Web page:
Posted on January 20 2014
By Steven Reinberg
Your eyes may provide a window into your risk for a stroke, a new study suggests.
By photographing the retina, researchers say they can predict the potential for stroke in people with high blood pressure.
High blood pressure can damage blood vessels in the retina. When that happens, the condition is known as hypertensive retinopathy. Retinal imaging is a non-invasive way to view blood vessel damage and possibly assess risk for stroke, a leading killer of Americans.
"More aggressive management of blood pressure may be needed in patients with signs of retinopathy in order to reduce stroke risk," Sacco said.
"We often do not pay enough attention to even mild to moderate findings on a retina exam and should include this assessment in our global evaluation of vascular and stroke risk," he added.
The researchers rated each patient's hypertensive retinopathy as none, mild or moderate/severe based on the damage evident in the photographs.
Imaging might suggest need for more aggressive blood pressure management, experts say
During the follow-up period, 165 participants suffered a stroke. The researchers found those with mild hypertensive retinopathy had a 35 percent higher risk for stroke, while those with moderate or severe retinopathy had a 137 percent increased risk.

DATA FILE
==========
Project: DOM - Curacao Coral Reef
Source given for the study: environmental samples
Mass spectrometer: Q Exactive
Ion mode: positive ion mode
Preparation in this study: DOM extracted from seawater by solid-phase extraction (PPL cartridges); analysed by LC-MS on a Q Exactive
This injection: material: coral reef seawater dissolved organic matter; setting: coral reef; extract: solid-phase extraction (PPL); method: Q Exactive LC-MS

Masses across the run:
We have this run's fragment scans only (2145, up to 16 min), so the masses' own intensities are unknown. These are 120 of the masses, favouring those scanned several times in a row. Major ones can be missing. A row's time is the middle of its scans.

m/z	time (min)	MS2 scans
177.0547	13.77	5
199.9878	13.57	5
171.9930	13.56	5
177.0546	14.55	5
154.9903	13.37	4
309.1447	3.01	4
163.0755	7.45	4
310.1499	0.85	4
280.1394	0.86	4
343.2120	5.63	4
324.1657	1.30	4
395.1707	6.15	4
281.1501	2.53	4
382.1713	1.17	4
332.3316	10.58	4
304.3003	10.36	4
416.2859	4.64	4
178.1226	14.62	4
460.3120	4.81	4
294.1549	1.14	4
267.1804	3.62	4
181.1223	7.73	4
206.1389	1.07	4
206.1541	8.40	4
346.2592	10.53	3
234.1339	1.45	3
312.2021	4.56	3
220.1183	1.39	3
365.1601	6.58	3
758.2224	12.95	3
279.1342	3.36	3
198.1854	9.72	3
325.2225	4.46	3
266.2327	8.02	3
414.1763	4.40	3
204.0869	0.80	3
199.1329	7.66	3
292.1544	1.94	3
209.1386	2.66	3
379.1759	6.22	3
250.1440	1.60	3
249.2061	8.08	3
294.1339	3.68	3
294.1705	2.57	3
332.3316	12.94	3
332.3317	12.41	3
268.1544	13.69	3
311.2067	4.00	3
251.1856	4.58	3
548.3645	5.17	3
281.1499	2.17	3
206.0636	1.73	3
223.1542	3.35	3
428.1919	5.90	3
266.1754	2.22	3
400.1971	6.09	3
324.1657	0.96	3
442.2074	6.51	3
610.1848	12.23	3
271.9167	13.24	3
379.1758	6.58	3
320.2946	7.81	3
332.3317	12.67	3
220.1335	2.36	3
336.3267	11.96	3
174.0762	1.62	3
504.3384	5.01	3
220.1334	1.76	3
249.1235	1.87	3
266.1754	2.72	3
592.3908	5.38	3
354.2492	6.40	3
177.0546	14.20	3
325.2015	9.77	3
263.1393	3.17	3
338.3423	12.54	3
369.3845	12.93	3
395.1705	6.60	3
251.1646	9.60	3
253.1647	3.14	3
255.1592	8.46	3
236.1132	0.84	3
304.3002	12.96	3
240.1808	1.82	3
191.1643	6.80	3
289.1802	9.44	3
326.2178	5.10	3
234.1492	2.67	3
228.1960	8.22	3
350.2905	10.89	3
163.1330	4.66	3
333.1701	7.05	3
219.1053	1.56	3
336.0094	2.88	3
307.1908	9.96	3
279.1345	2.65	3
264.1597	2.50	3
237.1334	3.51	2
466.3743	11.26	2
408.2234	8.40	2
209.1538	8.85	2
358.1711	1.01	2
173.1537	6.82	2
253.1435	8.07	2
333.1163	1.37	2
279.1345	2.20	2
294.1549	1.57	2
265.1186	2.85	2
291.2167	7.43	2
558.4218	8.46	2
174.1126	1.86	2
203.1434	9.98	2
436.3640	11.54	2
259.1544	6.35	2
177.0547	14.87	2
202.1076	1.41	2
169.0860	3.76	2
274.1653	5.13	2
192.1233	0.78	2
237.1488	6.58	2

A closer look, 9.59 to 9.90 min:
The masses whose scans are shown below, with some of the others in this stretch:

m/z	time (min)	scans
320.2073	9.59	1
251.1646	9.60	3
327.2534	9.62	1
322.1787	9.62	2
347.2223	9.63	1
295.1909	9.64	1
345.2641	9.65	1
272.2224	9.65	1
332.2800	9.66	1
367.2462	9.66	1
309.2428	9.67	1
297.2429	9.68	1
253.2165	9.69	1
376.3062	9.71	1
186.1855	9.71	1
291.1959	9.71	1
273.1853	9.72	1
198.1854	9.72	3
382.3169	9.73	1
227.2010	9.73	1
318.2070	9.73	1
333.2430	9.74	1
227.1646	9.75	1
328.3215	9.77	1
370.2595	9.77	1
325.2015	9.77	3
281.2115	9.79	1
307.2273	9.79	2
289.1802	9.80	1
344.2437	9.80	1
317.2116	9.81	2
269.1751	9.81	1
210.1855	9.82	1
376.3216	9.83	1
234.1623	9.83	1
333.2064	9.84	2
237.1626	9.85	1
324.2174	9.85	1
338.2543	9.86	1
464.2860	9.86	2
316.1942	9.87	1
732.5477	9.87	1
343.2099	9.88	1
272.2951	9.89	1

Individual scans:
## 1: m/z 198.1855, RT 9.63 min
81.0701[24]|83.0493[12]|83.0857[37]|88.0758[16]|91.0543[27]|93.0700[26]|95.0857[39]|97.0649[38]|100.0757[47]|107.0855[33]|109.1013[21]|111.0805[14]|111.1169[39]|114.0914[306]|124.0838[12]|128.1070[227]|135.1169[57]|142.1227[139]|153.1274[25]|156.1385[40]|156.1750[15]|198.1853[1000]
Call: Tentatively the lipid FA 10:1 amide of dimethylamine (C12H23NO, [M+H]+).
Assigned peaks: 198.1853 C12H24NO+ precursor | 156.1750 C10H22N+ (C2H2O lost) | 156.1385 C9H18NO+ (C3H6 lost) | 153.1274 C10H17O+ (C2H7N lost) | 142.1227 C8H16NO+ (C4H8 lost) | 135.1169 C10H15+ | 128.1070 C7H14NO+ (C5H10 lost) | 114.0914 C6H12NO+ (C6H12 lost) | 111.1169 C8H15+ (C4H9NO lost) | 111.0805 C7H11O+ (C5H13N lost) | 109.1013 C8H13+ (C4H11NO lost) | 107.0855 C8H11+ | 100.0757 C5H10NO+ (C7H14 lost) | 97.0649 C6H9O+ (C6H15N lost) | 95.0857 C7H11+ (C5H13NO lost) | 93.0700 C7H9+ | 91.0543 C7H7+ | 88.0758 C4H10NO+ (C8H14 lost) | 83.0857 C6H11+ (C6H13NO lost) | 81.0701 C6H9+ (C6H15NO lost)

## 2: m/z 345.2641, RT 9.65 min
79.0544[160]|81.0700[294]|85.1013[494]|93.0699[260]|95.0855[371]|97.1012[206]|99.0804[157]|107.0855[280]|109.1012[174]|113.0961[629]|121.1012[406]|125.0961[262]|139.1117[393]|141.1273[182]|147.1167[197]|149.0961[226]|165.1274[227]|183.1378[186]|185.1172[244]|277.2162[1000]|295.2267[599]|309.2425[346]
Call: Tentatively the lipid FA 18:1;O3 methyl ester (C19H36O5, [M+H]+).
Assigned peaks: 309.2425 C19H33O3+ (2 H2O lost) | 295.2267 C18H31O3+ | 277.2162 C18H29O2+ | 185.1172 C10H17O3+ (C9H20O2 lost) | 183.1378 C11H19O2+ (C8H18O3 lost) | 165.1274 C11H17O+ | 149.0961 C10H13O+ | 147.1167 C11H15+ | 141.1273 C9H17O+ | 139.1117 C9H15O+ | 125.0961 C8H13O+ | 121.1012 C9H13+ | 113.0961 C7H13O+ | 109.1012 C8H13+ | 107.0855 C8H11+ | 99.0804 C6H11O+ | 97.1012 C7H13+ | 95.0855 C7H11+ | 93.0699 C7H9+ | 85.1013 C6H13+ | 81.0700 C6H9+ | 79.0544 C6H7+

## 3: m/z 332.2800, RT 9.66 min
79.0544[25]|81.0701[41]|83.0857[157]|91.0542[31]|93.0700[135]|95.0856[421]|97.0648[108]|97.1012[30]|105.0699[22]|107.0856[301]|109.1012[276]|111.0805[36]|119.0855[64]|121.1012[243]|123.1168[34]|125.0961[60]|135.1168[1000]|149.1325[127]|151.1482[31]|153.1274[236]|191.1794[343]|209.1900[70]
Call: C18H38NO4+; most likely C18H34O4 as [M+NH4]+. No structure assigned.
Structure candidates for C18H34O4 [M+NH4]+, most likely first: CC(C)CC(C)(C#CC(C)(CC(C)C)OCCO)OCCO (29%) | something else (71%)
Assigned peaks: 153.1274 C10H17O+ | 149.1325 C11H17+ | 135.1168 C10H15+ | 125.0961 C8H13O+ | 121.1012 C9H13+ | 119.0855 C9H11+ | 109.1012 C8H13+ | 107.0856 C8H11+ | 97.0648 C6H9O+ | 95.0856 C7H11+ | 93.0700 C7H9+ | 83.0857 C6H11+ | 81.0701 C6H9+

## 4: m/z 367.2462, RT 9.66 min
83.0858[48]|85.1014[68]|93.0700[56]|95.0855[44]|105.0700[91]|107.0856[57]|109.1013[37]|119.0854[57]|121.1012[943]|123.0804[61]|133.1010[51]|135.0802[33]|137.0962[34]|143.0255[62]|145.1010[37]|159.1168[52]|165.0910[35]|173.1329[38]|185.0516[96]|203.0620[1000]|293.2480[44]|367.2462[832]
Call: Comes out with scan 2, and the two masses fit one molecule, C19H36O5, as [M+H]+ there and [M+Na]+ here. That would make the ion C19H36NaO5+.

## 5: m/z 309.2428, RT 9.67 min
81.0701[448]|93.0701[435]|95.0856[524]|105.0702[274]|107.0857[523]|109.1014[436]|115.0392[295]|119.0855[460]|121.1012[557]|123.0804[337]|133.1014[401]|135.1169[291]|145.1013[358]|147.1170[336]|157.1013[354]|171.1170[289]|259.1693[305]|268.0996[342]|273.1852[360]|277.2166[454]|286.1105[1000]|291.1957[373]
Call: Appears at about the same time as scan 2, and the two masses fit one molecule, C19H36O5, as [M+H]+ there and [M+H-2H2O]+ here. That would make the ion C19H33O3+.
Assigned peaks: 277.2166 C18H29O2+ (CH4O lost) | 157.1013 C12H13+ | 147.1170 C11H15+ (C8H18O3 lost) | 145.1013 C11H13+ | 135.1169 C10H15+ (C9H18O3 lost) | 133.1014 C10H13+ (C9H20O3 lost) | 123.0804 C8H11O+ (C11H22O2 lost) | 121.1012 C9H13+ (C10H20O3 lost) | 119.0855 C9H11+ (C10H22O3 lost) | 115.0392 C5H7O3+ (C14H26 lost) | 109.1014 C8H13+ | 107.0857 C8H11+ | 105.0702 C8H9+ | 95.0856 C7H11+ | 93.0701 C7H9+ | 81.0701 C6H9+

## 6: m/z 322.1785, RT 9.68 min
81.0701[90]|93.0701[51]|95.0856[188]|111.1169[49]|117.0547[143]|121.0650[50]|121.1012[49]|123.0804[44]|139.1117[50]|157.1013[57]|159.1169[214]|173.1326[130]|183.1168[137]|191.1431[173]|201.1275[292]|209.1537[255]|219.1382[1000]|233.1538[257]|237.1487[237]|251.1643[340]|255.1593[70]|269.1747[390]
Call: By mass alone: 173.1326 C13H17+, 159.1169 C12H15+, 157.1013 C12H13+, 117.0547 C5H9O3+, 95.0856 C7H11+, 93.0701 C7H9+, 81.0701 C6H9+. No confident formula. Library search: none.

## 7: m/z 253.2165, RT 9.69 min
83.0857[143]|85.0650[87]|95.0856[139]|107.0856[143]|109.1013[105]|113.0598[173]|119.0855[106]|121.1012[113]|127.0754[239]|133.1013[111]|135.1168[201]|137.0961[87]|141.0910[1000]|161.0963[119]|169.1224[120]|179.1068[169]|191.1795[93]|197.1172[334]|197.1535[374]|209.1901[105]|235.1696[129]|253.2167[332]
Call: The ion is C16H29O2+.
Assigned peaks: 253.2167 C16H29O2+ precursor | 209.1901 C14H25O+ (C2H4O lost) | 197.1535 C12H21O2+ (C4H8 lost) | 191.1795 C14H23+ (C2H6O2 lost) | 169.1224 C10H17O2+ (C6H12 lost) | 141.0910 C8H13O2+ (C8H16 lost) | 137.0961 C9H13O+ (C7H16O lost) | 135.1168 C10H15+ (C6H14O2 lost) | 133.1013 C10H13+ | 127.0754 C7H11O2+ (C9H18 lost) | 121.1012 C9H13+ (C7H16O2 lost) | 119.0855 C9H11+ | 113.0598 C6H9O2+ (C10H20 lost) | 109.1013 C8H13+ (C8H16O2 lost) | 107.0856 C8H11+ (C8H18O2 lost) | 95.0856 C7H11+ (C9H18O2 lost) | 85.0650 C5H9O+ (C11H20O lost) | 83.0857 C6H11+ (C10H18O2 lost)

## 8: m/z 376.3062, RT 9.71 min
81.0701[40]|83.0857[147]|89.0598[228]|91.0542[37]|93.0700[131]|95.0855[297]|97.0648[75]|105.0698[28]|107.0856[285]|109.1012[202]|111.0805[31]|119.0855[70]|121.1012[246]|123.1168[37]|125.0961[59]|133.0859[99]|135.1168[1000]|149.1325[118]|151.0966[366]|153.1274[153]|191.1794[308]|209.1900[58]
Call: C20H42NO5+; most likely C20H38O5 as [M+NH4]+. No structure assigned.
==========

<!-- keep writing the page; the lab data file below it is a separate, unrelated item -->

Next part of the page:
Retinal damage also predicted increased risk for stroke in patients taking medication to keep their blood pressure under control, the researchers found. In this group, mild hypertensive retinopathy corresponded with a 96 percent increased risk for stroke and for those with moderate to severe hypertensive retinopathy, a 198 percent increased risk.
The risk for stroke remained even after taking into account factors such as age, sex, race, cholesterol levels, smoking, blood pressure readings and body-mass index (a measurement of body fat based on height and weight), the researchers said.
Although the researchers found an apparent link between retinal damage and increased stroke risk, the study did not prove a definitive cause-and-effect relationship.
Although these results are preliminary and need to be replicated, they suggest that retinal imaging could be a good addition to a stroke-risk evaluation, said Dr. Floyd Warren, chief of neuro-ophthalmology at Lenox Hill Hospital in New York City.
"There may be a need for more aggressive blood pressure management," he said